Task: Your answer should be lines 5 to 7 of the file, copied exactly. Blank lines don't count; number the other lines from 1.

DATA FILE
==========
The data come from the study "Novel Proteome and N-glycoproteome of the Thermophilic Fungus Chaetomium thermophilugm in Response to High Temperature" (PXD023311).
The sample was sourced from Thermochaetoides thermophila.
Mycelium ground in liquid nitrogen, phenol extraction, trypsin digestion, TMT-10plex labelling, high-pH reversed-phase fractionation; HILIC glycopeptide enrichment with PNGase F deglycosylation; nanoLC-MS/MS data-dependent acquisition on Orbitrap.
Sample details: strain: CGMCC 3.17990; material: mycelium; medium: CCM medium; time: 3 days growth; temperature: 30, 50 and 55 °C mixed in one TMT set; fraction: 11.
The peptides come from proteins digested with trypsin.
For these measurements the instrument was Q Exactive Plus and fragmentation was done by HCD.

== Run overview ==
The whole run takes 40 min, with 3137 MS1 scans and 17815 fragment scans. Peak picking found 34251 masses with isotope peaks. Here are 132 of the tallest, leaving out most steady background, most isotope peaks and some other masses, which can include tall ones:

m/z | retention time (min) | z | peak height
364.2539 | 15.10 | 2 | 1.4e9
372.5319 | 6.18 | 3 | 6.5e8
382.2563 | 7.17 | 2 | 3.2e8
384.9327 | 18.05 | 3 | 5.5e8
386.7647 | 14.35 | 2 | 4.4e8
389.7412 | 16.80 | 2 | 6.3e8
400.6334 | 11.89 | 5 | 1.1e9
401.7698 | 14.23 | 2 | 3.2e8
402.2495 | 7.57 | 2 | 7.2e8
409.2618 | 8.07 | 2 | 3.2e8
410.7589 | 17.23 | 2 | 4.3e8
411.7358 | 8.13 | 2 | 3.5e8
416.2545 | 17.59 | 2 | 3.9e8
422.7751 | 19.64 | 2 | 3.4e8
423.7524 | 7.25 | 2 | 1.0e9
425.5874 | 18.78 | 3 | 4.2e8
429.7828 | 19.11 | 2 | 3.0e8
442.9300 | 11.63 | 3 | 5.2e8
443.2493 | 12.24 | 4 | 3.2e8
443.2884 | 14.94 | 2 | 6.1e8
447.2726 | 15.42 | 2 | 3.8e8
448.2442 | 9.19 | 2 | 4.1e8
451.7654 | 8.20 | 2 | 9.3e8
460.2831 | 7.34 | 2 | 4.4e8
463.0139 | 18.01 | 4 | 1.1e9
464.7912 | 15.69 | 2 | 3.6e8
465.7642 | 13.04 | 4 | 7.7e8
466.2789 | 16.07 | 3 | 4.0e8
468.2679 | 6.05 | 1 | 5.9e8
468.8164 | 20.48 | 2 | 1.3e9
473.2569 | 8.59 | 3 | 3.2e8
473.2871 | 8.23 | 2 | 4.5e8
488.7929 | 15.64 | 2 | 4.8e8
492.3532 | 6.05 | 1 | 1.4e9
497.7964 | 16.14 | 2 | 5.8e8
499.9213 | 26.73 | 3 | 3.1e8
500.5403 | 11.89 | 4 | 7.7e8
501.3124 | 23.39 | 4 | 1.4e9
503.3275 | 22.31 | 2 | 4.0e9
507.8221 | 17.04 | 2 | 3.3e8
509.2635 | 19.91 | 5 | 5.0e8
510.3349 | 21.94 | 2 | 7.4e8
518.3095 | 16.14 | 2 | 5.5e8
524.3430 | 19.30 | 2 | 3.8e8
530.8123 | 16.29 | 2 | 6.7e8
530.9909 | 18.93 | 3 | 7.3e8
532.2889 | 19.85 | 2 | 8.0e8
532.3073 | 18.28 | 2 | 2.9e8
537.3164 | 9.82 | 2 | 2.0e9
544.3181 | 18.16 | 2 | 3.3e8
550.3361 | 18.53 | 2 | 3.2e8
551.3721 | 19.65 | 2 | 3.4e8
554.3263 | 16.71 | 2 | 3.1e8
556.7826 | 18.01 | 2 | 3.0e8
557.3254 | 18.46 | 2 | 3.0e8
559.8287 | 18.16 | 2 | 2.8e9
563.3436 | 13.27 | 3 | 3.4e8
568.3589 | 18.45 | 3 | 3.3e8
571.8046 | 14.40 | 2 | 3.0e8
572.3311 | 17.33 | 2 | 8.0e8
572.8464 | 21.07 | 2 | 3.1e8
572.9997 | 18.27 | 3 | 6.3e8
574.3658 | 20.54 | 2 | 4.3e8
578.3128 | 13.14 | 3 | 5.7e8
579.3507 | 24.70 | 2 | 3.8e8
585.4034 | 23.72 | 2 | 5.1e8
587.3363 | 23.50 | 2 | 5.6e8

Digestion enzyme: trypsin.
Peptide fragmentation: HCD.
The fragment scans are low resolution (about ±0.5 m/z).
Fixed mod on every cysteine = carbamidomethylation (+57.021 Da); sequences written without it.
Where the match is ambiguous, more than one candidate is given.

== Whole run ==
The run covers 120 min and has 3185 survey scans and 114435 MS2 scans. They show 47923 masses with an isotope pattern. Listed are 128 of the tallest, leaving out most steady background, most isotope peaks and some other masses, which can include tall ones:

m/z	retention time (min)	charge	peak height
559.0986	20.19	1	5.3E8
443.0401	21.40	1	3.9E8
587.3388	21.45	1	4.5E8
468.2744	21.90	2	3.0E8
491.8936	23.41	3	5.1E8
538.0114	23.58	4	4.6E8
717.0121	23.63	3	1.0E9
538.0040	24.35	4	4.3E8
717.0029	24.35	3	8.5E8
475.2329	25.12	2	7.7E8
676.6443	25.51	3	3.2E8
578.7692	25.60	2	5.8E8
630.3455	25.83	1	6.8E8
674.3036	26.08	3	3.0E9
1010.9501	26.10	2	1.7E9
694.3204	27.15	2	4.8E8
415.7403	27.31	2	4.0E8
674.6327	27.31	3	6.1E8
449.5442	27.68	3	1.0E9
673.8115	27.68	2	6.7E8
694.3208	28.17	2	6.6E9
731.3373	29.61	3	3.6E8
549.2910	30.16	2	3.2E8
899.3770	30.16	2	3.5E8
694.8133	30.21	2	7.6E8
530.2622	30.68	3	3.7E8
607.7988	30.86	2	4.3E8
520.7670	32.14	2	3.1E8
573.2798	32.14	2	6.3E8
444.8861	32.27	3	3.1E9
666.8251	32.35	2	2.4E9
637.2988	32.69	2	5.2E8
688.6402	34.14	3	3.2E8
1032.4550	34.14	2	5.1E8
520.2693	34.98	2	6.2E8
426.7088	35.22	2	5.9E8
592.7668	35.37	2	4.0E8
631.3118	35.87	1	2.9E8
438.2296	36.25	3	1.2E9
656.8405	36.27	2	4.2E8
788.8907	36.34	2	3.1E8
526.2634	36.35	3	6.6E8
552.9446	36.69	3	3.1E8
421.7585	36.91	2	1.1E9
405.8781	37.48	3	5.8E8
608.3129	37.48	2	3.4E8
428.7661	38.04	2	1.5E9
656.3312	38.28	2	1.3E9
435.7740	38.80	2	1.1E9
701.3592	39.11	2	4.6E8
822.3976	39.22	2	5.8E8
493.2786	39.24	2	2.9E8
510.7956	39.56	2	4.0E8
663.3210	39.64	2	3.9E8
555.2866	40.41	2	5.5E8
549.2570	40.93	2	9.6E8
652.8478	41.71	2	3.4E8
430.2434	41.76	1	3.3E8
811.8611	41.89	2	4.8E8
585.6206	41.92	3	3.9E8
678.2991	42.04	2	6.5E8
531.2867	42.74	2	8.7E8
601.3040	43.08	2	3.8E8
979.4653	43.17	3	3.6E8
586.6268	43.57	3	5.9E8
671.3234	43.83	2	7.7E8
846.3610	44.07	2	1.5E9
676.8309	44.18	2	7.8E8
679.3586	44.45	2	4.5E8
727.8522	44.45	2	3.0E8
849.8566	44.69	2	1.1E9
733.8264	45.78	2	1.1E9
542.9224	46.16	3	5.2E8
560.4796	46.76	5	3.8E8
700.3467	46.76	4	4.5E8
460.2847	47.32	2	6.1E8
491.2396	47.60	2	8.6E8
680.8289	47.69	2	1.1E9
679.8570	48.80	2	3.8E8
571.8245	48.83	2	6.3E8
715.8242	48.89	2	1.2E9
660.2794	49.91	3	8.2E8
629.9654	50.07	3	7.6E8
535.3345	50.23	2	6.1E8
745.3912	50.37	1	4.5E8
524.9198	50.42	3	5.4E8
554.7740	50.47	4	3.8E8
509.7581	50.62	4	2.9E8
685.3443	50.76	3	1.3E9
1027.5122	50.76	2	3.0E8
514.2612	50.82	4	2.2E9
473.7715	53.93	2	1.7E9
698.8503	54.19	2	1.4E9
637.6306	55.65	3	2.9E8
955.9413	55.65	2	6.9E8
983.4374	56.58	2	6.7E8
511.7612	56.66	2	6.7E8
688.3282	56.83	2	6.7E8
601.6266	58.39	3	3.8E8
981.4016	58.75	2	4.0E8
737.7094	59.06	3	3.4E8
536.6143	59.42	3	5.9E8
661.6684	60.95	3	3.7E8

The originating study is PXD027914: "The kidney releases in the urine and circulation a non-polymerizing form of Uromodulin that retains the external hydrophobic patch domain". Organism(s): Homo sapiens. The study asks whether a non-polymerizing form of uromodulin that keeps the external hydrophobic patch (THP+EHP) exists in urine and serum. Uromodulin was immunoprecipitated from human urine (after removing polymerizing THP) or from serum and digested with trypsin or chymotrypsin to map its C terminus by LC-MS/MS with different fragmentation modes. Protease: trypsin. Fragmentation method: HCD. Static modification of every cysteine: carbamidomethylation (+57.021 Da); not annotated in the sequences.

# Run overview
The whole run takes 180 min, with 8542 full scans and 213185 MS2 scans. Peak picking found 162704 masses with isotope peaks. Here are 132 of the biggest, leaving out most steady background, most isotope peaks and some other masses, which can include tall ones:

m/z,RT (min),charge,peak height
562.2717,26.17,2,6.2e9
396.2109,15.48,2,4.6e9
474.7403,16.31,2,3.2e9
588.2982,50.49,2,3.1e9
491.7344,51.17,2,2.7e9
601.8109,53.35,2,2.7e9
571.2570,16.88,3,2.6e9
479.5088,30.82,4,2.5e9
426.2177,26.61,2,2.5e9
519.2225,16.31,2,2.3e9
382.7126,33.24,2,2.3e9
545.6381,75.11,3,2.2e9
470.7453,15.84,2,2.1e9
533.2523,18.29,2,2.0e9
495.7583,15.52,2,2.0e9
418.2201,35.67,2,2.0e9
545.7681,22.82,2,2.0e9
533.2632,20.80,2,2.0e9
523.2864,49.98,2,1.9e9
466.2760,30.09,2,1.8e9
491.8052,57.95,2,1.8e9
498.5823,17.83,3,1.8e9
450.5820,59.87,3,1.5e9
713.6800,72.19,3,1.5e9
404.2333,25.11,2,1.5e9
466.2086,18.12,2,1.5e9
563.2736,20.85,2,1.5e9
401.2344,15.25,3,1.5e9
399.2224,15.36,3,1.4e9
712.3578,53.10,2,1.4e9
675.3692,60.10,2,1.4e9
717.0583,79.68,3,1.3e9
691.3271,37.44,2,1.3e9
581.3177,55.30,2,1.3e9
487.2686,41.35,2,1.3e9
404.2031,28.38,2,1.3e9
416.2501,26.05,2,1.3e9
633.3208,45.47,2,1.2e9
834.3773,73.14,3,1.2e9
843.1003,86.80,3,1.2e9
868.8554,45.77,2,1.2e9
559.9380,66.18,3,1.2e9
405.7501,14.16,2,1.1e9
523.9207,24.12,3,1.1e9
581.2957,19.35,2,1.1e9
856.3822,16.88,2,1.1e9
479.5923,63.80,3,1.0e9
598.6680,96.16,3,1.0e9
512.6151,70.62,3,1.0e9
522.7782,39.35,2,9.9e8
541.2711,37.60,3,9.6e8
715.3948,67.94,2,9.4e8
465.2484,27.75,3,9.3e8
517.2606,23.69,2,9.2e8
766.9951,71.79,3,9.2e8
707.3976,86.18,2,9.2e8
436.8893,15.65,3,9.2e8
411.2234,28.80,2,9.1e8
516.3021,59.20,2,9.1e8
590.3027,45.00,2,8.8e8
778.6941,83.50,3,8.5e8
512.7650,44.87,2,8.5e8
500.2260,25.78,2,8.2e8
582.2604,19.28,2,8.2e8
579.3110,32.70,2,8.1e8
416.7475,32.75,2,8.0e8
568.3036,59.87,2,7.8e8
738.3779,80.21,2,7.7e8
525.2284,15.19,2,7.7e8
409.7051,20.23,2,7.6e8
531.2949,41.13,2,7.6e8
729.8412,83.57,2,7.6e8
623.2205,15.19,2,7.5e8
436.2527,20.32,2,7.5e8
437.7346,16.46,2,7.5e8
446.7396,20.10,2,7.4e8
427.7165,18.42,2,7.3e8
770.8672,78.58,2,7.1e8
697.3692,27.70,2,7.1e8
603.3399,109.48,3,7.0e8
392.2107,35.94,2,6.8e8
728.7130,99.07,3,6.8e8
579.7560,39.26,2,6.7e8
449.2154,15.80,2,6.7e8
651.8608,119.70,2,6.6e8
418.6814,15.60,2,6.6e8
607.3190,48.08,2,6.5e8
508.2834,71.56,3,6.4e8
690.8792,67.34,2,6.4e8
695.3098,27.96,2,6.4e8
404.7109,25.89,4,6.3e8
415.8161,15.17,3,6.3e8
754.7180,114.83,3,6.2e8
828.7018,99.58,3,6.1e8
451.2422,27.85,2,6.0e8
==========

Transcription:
The peptides come from proteins digested with trypsin.
For these measurements the instrument was Q Exactive Plus and fragmentation was done by HCD.

== Run overview ==